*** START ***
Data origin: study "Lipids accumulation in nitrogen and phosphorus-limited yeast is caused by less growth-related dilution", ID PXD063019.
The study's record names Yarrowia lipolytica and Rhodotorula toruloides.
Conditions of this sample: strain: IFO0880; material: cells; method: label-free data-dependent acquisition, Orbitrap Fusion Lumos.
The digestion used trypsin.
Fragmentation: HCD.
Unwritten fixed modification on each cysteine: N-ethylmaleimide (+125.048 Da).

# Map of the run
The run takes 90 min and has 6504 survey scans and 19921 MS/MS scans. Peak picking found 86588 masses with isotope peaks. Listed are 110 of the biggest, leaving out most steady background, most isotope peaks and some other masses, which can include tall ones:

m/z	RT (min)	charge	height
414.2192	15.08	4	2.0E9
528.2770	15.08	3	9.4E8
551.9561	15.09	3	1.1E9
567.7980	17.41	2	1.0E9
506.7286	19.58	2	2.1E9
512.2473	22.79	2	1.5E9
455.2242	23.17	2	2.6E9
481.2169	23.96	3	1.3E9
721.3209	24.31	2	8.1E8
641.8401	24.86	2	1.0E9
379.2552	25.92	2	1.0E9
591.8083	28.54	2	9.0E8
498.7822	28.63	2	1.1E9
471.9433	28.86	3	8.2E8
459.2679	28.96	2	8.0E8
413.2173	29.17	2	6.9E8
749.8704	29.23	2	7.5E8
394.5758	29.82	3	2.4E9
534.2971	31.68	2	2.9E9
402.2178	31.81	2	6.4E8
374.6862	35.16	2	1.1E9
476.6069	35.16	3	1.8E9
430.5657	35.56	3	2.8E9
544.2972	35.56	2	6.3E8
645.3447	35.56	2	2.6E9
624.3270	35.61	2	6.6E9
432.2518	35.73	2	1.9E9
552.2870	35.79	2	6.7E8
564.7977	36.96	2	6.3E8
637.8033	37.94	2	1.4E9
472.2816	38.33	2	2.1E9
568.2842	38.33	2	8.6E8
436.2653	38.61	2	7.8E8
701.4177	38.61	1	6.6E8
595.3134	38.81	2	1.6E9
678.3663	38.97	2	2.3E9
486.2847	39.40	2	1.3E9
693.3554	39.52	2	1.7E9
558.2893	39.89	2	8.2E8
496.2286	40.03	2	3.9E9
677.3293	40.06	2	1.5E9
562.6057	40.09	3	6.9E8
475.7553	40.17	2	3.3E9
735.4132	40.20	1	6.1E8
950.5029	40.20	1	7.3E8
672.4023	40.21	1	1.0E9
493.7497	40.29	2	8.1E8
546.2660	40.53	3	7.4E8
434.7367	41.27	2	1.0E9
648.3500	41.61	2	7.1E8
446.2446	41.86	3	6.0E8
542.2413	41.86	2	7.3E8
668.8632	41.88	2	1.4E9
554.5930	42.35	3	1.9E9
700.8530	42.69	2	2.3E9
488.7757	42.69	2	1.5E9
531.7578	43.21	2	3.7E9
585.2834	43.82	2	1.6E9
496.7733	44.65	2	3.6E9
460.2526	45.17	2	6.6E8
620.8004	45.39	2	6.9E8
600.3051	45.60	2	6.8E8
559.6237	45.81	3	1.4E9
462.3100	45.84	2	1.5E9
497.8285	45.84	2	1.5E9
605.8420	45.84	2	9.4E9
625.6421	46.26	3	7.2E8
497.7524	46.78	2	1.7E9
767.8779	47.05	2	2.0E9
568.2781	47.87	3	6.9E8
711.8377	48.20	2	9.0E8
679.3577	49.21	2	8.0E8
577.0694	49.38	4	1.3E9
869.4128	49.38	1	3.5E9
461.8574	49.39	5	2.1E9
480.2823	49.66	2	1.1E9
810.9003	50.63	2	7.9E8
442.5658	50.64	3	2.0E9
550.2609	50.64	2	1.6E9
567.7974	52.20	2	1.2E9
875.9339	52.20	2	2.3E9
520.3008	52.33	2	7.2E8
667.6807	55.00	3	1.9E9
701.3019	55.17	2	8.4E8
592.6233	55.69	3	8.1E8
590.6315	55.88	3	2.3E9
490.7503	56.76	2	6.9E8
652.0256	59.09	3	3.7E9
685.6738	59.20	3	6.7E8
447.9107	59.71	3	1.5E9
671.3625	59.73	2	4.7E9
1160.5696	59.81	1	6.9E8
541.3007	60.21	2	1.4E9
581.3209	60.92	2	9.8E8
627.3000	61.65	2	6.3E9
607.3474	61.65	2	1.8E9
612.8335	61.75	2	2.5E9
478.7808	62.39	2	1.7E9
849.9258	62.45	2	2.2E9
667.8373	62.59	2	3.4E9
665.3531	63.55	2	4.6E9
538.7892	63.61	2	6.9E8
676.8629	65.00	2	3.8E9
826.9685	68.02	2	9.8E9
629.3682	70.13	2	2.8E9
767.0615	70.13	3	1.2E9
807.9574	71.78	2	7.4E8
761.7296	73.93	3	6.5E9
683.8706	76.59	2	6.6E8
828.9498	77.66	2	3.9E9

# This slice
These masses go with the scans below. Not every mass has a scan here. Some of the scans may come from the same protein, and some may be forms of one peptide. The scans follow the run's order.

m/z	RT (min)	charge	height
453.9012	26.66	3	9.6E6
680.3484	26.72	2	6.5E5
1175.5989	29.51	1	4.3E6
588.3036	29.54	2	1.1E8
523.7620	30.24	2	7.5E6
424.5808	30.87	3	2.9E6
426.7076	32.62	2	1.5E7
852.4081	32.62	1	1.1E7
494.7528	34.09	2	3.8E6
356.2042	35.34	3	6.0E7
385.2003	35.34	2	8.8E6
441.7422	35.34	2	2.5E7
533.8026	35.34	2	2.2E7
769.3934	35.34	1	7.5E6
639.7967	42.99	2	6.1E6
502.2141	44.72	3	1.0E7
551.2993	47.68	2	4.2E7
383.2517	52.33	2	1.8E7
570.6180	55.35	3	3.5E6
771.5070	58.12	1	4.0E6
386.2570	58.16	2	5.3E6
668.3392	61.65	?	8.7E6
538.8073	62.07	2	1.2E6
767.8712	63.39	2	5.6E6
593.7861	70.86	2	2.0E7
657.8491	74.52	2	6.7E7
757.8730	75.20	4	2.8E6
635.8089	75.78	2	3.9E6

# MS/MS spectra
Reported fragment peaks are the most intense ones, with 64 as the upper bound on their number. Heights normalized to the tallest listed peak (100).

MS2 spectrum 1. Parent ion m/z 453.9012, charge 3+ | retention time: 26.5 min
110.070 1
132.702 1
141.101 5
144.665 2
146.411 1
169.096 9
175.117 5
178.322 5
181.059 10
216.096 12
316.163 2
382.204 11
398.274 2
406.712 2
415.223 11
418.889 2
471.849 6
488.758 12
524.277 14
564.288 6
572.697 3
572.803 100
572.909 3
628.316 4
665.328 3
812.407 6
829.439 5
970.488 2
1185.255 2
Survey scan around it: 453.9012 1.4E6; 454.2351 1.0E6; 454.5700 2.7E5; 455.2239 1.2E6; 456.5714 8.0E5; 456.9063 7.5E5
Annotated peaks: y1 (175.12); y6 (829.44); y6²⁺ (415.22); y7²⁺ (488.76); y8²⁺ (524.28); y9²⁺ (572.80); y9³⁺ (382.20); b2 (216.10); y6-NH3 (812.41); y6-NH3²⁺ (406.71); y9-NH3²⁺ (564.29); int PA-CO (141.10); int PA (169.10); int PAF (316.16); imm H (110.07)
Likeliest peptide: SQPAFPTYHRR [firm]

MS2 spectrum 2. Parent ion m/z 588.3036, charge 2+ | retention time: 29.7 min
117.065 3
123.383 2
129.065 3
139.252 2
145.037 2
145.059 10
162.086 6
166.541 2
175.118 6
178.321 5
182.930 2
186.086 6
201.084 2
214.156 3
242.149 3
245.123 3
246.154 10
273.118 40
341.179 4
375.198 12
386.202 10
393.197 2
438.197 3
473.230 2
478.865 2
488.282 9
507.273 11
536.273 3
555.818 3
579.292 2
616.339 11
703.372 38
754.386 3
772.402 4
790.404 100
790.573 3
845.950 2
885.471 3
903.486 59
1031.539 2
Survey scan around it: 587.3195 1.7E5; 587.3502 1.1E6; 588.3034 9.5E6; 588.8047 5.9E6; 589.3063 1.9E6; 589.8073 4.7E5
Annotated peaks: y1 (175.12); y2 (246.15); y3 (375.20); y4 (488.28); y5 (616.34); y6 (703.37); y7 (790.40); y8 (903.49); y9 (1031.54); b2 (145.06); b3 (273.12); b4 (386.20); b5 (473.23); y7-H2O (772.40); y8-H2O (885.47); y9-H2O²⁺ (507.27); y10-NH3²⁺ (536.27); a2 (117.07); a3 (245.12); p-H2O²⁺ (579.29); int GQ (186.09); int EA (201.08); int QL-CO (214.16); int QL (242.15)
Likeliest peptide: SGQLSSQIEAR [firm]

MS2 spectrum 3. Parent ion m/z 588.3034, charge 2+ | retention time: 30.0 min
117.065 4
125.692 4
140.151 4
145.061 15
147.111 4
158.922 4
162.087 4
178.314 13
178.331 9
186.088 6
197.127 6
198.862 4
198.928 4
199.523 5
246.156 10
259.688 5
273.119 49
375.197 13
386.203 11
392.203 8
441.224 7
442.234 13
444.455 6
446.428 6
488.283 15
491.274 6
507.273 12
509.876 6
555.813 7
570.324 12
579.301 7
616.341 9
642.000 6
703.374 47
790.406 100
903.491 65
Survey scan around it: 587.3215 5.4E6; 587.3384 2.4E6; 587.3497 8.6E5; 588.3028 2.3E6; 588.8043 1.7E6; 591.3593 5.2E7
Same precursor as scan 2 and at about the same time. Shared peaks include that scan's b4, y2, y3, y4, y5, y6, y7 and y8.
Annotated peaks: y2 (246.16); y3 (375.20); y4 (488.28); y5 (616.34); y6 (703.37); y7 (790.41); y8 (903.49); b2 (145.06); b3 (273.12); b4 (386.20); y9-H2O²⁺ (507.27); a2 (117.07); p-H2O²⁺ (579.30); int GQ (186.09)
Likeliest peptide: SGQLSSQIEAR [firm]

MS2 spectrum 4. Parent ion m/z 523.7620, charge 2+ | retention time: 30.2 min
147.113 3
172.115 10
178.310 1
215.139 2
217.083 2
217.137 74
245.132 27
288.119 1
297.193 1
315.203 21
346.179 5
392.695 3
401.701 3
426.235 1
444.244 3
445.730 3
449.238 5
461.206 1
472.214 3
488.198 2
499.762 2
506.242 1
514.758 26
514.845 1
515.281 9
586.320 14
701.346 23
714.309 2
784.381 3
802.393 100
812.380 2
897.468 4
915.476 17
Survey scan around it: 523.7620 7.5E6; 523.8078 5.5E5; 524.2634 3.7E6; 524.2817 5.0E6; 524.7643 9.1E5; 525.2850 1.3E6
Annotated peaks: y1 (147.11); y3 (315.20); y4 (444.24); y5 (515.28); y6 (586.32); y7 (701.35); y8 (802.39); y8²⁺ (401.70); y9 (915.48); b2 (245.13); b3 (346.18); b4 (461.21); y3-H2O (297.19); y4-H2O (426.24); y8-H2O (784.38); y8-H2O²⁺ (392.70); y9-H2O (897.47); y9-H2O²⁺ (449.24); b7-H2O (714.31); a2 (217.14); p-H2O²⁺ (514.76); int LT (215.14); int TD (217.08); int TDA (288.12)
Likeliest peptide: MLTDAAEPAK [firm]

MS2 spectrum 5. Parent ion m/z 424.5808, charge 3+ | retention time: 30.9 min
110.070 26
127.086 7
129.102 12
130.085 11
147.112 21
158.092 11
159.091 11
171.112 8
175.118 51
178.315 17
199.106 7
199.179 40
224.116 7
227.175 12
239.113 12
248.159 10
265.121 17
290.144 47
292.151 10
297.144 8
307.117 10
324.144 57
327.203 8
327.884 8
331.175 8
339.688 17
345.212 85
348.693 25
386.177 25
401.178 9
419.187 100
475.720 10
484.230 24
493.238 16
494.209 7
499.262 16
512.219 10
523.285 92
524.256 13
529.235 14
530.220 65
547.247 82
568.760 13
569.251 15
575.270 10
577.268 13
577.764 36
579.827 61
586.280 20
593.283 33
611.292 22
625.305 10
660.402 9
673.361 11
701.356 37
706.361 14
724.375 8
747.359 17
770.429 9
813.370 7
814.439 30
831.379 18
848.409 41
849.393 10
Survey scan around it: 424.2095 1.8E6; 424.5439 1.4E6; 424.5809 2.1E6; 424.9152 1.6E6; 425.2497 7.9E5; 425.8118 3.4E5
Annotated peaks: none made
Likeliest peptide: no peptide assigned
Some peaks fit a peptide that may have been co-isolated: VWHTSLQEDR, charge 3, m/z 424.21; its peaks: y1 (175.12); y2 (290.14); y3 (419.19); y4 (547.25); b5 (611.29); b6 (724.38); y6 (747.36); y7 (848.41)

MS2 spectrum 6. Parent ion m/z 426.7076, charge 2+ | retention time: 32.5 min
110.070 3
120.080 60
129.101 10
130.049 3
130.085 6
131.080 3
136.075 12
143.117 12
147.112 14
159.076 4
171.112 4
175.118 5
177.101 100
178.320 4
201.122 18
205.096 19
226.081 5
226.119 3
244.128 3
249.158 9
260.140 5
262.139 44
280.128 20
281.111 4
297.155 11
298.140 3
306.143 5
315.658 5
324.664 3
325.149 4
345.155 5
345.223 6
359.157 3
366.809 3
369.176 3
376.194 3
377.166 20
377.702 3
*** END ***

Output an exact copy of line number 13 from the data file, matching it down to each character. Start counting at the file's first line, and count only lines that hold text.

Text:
567.7980	17.41	2	1.0E9